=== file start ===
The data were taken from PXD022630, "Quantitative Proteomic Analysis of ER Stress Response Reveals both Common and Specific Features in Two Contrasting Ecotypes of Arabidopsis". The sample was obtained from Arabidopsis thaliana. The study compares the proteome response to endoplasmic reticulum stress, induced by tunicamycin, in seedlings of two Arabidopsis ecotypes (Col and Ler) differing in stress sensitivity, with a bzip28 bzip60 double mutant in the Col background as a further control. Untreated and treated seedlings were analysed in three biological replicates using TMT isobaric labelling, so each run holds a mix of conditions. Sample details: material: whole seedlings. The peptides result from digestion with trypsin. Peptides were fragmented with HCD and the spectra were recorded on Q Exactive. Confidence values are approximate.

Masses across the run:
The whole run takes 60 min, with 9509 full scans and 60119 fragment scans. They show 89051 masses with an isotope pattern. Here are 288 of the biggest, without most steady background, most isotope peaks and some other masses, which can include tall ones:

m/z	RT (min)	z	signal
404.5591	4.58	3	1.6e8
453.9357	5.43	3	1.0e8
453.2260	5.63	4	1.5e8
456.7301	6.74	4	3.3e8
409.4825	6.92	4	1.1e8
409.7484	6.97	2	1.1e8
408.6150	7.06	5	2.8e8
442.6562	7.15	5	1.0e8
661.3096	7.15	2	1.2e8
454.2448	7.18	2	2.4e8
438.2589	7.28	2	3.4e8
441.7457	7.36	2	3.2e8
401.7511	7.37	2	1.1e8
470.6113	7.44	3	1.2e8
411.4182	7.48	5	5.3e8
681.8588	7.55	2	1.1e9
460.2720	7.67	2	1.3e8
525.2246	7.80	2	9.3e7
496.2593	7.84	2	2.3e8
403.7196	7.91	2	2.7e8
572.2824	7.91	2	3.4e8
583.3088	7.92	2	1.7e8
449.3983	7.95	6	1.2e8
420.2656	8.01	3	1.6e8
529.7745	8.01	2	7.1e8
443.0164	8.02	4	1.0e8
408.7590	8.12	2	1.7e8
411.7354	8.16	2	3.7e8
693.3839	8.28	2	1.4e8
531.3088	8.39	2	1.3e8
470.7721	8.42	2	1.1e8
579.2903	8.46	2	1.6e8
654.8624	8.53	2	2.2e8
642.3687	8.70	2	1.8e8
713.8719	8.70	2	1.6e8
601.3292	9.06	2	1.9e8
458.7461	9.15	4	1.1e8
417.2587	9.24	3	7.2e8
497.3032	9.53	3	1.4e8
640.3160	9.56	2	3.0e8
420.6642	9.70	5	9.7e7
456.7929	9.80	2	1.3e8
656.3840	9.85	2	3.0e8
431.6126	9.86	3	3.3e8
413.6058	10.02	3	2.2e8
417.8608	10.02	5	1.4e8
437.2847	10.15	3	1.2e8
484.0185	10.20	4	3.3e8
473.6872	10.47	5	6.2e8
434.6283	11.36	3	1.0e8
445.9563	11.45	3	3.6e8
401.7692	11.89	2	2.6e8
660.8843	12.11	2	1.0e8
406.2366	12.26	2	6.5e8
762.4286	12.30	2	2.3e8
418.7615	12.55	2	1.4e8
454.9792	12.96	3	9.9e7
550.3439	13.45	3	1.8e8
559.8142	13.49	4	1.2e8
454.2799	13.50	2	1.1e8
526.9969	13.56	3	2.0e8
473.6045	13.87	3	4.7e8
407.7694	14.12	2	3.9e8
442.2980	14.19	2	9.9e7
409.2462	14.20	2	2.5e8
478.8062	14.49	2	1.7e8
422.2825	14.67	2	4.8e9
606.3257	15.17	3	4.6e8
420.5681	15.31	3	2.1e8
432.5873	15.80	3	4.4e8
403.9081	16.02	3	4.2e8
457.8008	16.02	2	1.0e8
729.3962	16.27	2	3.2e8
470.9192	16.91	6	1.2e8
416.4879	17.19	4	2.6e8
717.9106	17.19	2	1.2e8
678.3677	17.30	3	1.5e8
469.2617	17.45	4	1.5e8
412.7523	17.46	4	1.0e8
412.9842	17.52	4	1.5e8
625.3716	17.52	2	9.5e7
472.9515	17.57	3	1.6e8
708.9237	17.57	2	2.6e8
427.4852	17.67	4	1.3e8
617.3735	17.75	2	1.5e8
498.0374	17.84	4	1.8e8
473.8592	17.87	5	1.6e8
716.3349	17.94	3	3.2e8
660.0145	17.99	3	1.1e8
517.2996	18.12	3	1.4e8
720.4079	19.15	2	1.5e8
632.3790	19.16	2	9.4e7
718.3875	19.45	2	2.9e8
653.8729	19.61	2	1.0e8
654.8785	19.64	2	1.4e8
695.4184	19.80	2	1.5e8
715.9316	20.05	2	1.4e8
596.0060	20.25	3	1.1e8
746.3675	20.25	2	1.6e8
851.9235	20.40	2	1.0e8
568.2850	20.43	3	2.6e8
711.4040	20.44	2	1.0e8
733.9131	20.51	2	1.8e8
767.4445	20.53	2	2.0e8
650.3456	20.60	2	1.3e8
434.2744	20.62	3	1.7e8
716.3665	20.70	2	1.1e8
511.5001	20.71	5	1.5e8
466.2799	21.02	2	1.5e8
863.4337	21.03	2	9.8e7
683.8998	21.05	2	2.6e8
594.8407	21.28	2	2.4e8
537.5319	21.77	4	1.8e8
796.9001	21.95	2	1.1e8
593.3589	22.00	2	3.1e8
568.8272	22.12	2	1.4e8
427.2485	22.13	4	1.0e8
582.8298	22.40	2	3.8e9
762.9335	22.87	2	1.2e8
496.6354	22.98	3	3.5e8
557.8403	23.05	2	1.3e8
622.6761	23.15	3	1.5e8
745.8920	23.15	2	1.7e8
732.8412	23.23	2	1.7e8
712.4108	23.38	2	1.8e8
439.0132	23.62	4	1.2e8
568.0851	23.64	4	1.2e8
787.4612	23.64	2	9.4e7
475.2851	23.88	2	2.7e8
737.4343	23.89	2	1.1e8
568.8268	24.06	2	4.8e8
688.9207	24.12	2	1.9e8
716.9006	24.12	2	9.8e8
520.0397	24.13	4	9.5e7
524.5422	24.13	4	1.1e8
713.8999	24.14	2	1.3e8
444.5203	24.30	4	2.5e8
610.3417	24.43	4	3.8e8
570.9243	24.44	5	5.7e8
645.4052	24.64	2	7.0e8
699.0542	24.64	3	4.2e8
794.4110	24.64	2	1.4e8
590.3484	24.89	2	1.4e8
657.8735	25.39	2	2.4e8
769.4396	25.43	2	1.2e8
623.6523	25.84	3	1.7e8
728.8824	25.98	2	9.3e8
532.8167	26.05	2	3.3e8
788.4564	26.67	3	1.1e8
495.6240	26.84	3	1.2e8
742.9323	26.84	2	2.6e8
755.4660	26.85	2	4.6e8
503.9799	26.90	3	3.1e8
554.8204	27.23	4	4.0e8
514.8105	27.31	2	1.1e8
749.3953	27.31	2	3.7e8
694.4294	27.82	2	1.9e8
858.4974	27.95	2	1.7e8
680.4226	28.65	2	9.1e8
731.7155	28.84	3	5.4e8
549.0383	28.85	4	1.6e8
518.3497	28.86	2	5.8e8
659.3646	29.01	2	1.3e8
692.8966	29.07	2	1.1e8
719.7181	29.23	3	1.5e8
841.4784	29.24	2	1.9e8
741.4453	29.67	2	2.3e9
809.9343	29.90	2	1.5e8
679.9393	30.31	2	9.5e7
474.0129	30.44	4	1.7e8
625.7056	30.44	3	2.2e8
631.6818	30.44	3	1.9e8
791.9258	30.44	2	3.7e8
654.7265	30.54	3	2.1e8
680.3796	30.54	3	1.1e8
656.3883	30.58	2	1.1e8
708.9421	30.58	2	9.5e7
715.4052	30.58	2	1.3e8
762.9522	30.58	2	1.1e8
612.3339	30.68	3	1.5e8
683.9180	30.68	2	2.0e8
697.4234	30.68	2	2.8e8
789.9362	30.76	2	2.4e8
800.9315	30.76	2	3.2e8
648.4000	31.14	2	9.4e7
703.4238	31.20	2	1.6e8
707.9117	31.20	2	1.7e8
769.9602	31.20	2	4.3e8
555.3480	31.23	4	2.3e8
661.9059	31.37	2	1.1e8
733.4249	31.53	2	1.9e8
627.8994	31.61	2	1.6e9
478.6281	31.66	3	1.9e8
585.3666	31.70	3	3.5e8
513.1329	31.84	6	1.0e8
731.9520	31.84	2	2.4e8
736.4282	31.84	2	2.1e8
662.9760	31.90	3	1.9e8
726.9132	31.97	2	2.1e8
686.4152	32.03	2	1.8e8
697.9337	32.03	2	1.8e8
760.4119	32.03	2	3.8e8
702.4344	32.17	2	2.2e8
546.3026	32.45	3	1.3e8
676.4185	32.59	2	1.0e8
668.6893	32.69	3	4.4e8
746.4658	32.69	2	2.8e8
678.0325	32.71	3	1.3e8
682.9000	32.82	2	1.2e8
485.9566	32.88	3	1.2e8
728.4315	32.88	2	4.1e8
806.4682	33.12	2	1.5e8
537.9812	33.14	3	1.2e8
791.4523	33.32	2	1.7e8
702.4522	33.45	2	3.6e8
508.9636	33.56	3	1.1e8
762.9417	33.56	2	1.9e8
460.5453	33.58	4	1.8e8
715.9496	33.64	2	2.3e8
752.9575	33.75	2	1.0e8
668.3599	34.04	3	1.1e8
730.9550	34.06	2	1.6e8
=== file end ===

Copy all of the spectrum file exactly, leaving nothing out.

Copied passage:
The data were taken from PXD022630, "Quantitative Proteomic Analysis of ER Stress Response Reveals both Common and Specific Features in Two Contrasting Ecotypes of Arabidopsis". The sample was obtained from Arabidopsis thaliana. The study compares the proteome response to endoplasmic reticulum stress, induced by tunicamycin, in seedlings of two Arabidopsis ecotypes (Col and Ler) differing in stress sensitivity, with a bzip28 bzip60 double mutant in the Col background as a further control. Untreated and treated seedlings were analysed in three biological replicates using TMT isobaric labelling, so each run holds a mix of conditions. Sample details: material: whole seedlings. The peptides result from digestion with trypsin. Peptides were fragmented with HCD and the spectra were recorded on Q Exactive. Confidence values are approximate.

Masses across the run:
The whole run takes 60 min, with 9509 full scans and 60119 fragment scans. They show 89051 masses with an isotope pattern. Here are 288 of the biggest, without most steady background, most isotope peaks and some other masses, which can include tall ones:

m/z	RT (min)	z	signal
404.5591	4.58	3	1.6e8
453.9357	5.43	3	1.0e8
453.2260	5.63	4	1.5e8
456.7301	6.74	4	3.3e8
409.4825	6.92	4	1.1e8
409.7484	6.97	2	1.1e8
408.6150	7.06	5	2.8e8
442.6562	7.15	5	1.0e8
661.3096	7.15	2	1.2e8
454.2448	7.18	2	2.4e8
438.2589	7.28	2	3.4e8
441.7457	7.36	2	3.2e8
401.7511	7.37	2	1.1e8
470.6113	7.44	3	1.2e8
411.4182	7.48	5	5.3e8
681.8588	7.55	2	1.1e9
460.2720	7.67	2	1.3e8
525.2246	7.80	2	9.3e7
496.2593	7.84	2	2.3e8
403.7196	7.91	2	2.7e8
572.2824	7.91	2	3.4e8
583.3088	7.92	2	1.7e8
449.3983	7.95	6	1.2e8
420.2656	8.01	3	1.6e8
529.7745	8.01	2	7.1e8
443.0164	8.02	4	1.0e8
408.7590	8.12	2	1.7e8
411.7354	8.16	2	3.7e8
693.3839	8.28	2	1.4e8
531.3088	8.39	2	1.3e8
470.7721	8.42	2	1.1e8
579.2903	8.46	2	1.6e8
654.8624	8.53	2	2.2e8
642.3687	8.70	2	1.8e8
713.8719	8.70	2	1.6e8
601.3292	9.06	2	1.9e8
458.7461	9.15	4	1.1e8
417.2587	9.24	3	7.2e8
497.3032	9.53	3	1.4e8
640.3160	9.56	2	3.0e8
420.6642	9.70	5	9.7e7
456.7929	9.80	2	1.3e8
656.3840	9.85	2	3.0e8
431.6126	9.86	3	3.3e8
413.6058	10.02	3	2.2e8
417.8608	10.02	5	1.4e8
437.2847	10.15	3	1.2e8
484.0185	10.20	4	3.3e8
473.6872	10.47	5	6.2e8
434.6283	11.36	3	1.0e8
445.9563	11.45	3	3.6e8
401.7692	11.89	2	2.6e8
660.8843	12.11	2	1.0e8
406.2366	12.26	2	6.5e8
762.4286	12.30	2	2.3e8
418.7615	12.55	2	1.4e8
454.9792	12.96	3	9.9e7
550.3439	13.45	3	1.8e8
559.8142	13.49	4	1.2e8
454.2799	13.50	2	1.1e8
526.9969	13.56	3	2.0e8
473.6045	13.87	3	4.7e8
407.7694	14.12	2	3.9e8
442.2980	14.19	2	9.9e7
409.2462	14.20	2	2.5e8
478.8062	14.49	2	1.7e8
422.2825	14.67	2	4.8e9
606.3257	15.17	3	4.6e8
420.5681	15.31	3	2.1e8
432.5873	15.80	3	4.4e8
403.9081	16.02	3	4.2e8
457.8008	16.02	2	1.0e8
729.3962	16.27	2	3.2e8
470.9192	16.91	6	1.2e8
416.4879	17.19	4	2.6e8
717.9106	17.19	2	1.2e8
678.3677	17.30	3	1.5e8
469.2617	17.45	4	1.5e8
412.7523	17.46	4	1.0e8
412.9842	17.52	4	1.5e8
625.3716	17.52	2	9.5e7
472.9515	17.57	3	1.6e8
708.9237	17.57	2	2.6e8
427.4852	17.67	4	1.3e8
617.3735	17.75	2	1.5e8
498.0374	17.84	4	1.8e8
473.8592	17.87	5	1.6e8
716.3349	17.94	3	3.2e8
660.0145	17.99	3	1.1e8
517.2996	18.12	3	1.4e8
720.4079	19.15	2	1.5e8
632.3790	19.16	2	9.4e7
718.3875	19.45	2	2.9e8
653.8729	19.61	2	1.0e8
654.8785	19.64	2	1.4e8
695.4184	19.80	2	1.5e8
715.9316	20.05	2	1.4e8
596.0060	20.25	3	1.1e8
746.3675	20.25	2	1.6e8
851.9235	20.40	2	1.0e8
568.2850	20.43	3	2.6e8
711.4040	20.44	2	1.0e8
733.9131	20.51	2	1.8e8
767.4445	20.53	2	2.0e8
650.3456	20.60	2	1.3e8
434.2744	20.62	3	1.7e8
716.3665	20.70	2	1.1e8
511.5001	20.71	5	1.5e8
466.2799	21.02	2	1.5e8
863.4337	21.03	2	9.8e7
683.8998	21.05	2	2.6e8
594.8407	21.28	2	2.4e8
537.5319	21.77	4	1.8e8
796.9001	21.95	2	1.1e8
593.3589	22.00	2	3.1e8
568.8272	22.12	2	1.4e8
427.2485	22.13	4	1.0e8
582.8298	22.40	2	3.8e9
762.9335	22.87	2	1.2e8
496.6354	22.98	3	3.5e8
557.8403	23.05	2	1.3e8
622.6761	23.15	3	1.5e8
745.8920	23.15	2	1.7e8
732.8412	23.23	2	1.7e8
712.4108	23.38	2	1.8e8
439.0132	23.62	4	1.2e8
568.0851	23.64	4	1.2e8
787.4612	23.64	2	9.4e7
475.2851	23.88	2	2.7e8
737.4343	23.89	2	1.1e8
568.8268	24.06	2	4.8e8
688.9207	24.12	2	1.9e8
716.9006	24.12	2	9.8e8
520.0397	24.13	4	9.5e7
524.5422	24.13	4	1.1e8
713.8999	24.14	2	1.3e8
444.5203	24.30	4	2.5e8
610.3417	24.43	4	3.8e8
570.9243	24.44	5	5.7e8
645.4052	24.64	2	7.0e8
699.0542	24.64	3	4.2e8
794.4110	24.64	2	1.4e8
590.3484	24.89	2	1.4e8
657.8735	25.39	2	2.4e8
769.4396	25.43	2	1.2e8
623.6523	25.84	3	1.7e8
728.8824	25.98	2	9.3e8
532.8167	26.05	2	3.3e8
788.4564	26.67	3	1.1e8
495.6240	26.84	3	1.2e8
742.9323	26.84	2	2.6e8
755.4660	26.85	2	4.6e8
503.9799	26.90	3	3.1e8
554.8204	27.23	4	4.0e8
514.8105	27.31	2	1.1e8
749.3953	27.31	2	3.7e8
694.4294	27.82	2	1.9e8
858.4974	27.95	2	1.7e8
680.4226	28.65	2	9.1e8
731.7155	28.84	3	5.4e8
549.0383	28.85	4	1.6e8
518.3497	28.86	2	5.8e8
659.3646	29.01	2	1.3e8
692.8966	29.07	2	1.1e8
719.7181	29.23	3	1.5e8
841.4784	29.24	2	1.9e8
741.4453	29.67	2	2.3e9
809.9343	29.90	2	1.5e8
679.9393	30.31	2	9.5e7
474.0129	30.44	4	1.7e8
625.7056	30.44	3	2.2e8
631.6818	30.44	3	1.9e8
791.9258	30.44	2	3.7e8
654.7265	30.54	3	2.1e8
680.3796	30.54	3	1.1e8
656.3883	30.58	2	1.1e8
708.9421	30.58	2	9.5e7
715.4052	30.58	2	1.3e8
762.9522	30.58	2	1.1e8
612.3339	30.68	3	1.5e8
683.9180	30.68	2	2.0e8
697.4234	30.68	2	2.8e8
789.9362	30.76	2	2.4e8
800.9315	30.76	2	3.2e8
648.4000	31.14	2	9.4e7
703.4238	31.20	2	1.6e8
707.9117	31.20	2	1.7e8
769.9602	31.20	2	4.3e8
555.3480	31.23	4	2.3e8
661.9059	31.37	2	1.1e8
733.4249	31.53	2	1.9e8
627.8994	31.61	2	1.6e9
478.6281	31.66	3	1.9e8
585.3666	31.70	3	3.5e8
513.1329	31.84	6	1.0e8
731.9520	31.84	2	2.4e8
736.4282	31.84	2	2.1e8
662.9760	31.90	3	1.9e8
726.9132	31.97	2	2.1e8
686.4152	32.03	2	1.8e8
697.9337	32.03	2	1.8e8
760.4119	32.03	2	3.8e8
702.4344	32.17	2	2.2e8
546.3026	32.45	3	1.3e8
676.4185	32.59	2	1.0e8
668.6893	32.69	3	4.4e8
746.4658	32.69	2	2.8e8
678.0325	32.71	3	1.3e8
682.9000	32.82	2	1.2e8
485.9566	32.88	3	1.2e8
728.4315	32.88	2	4.1e8
806.4682	33.12	2	1.5e8
537.9812	33.14	3	1.2e8
791.4523	33.32	2	1.7e8
702.4522	33.45	2	3.6e8
508.9636	33.56	3	1.1e8
762.9417	33.56	2	1.9e8
460.5453	33.58	4	1.8e8
715.9496	33.64	2	2.3e8
752.9575	33.75	2	1.0e8
668.3599	34.04	3	1.1e8
730.9550	34.06	2	1.6e8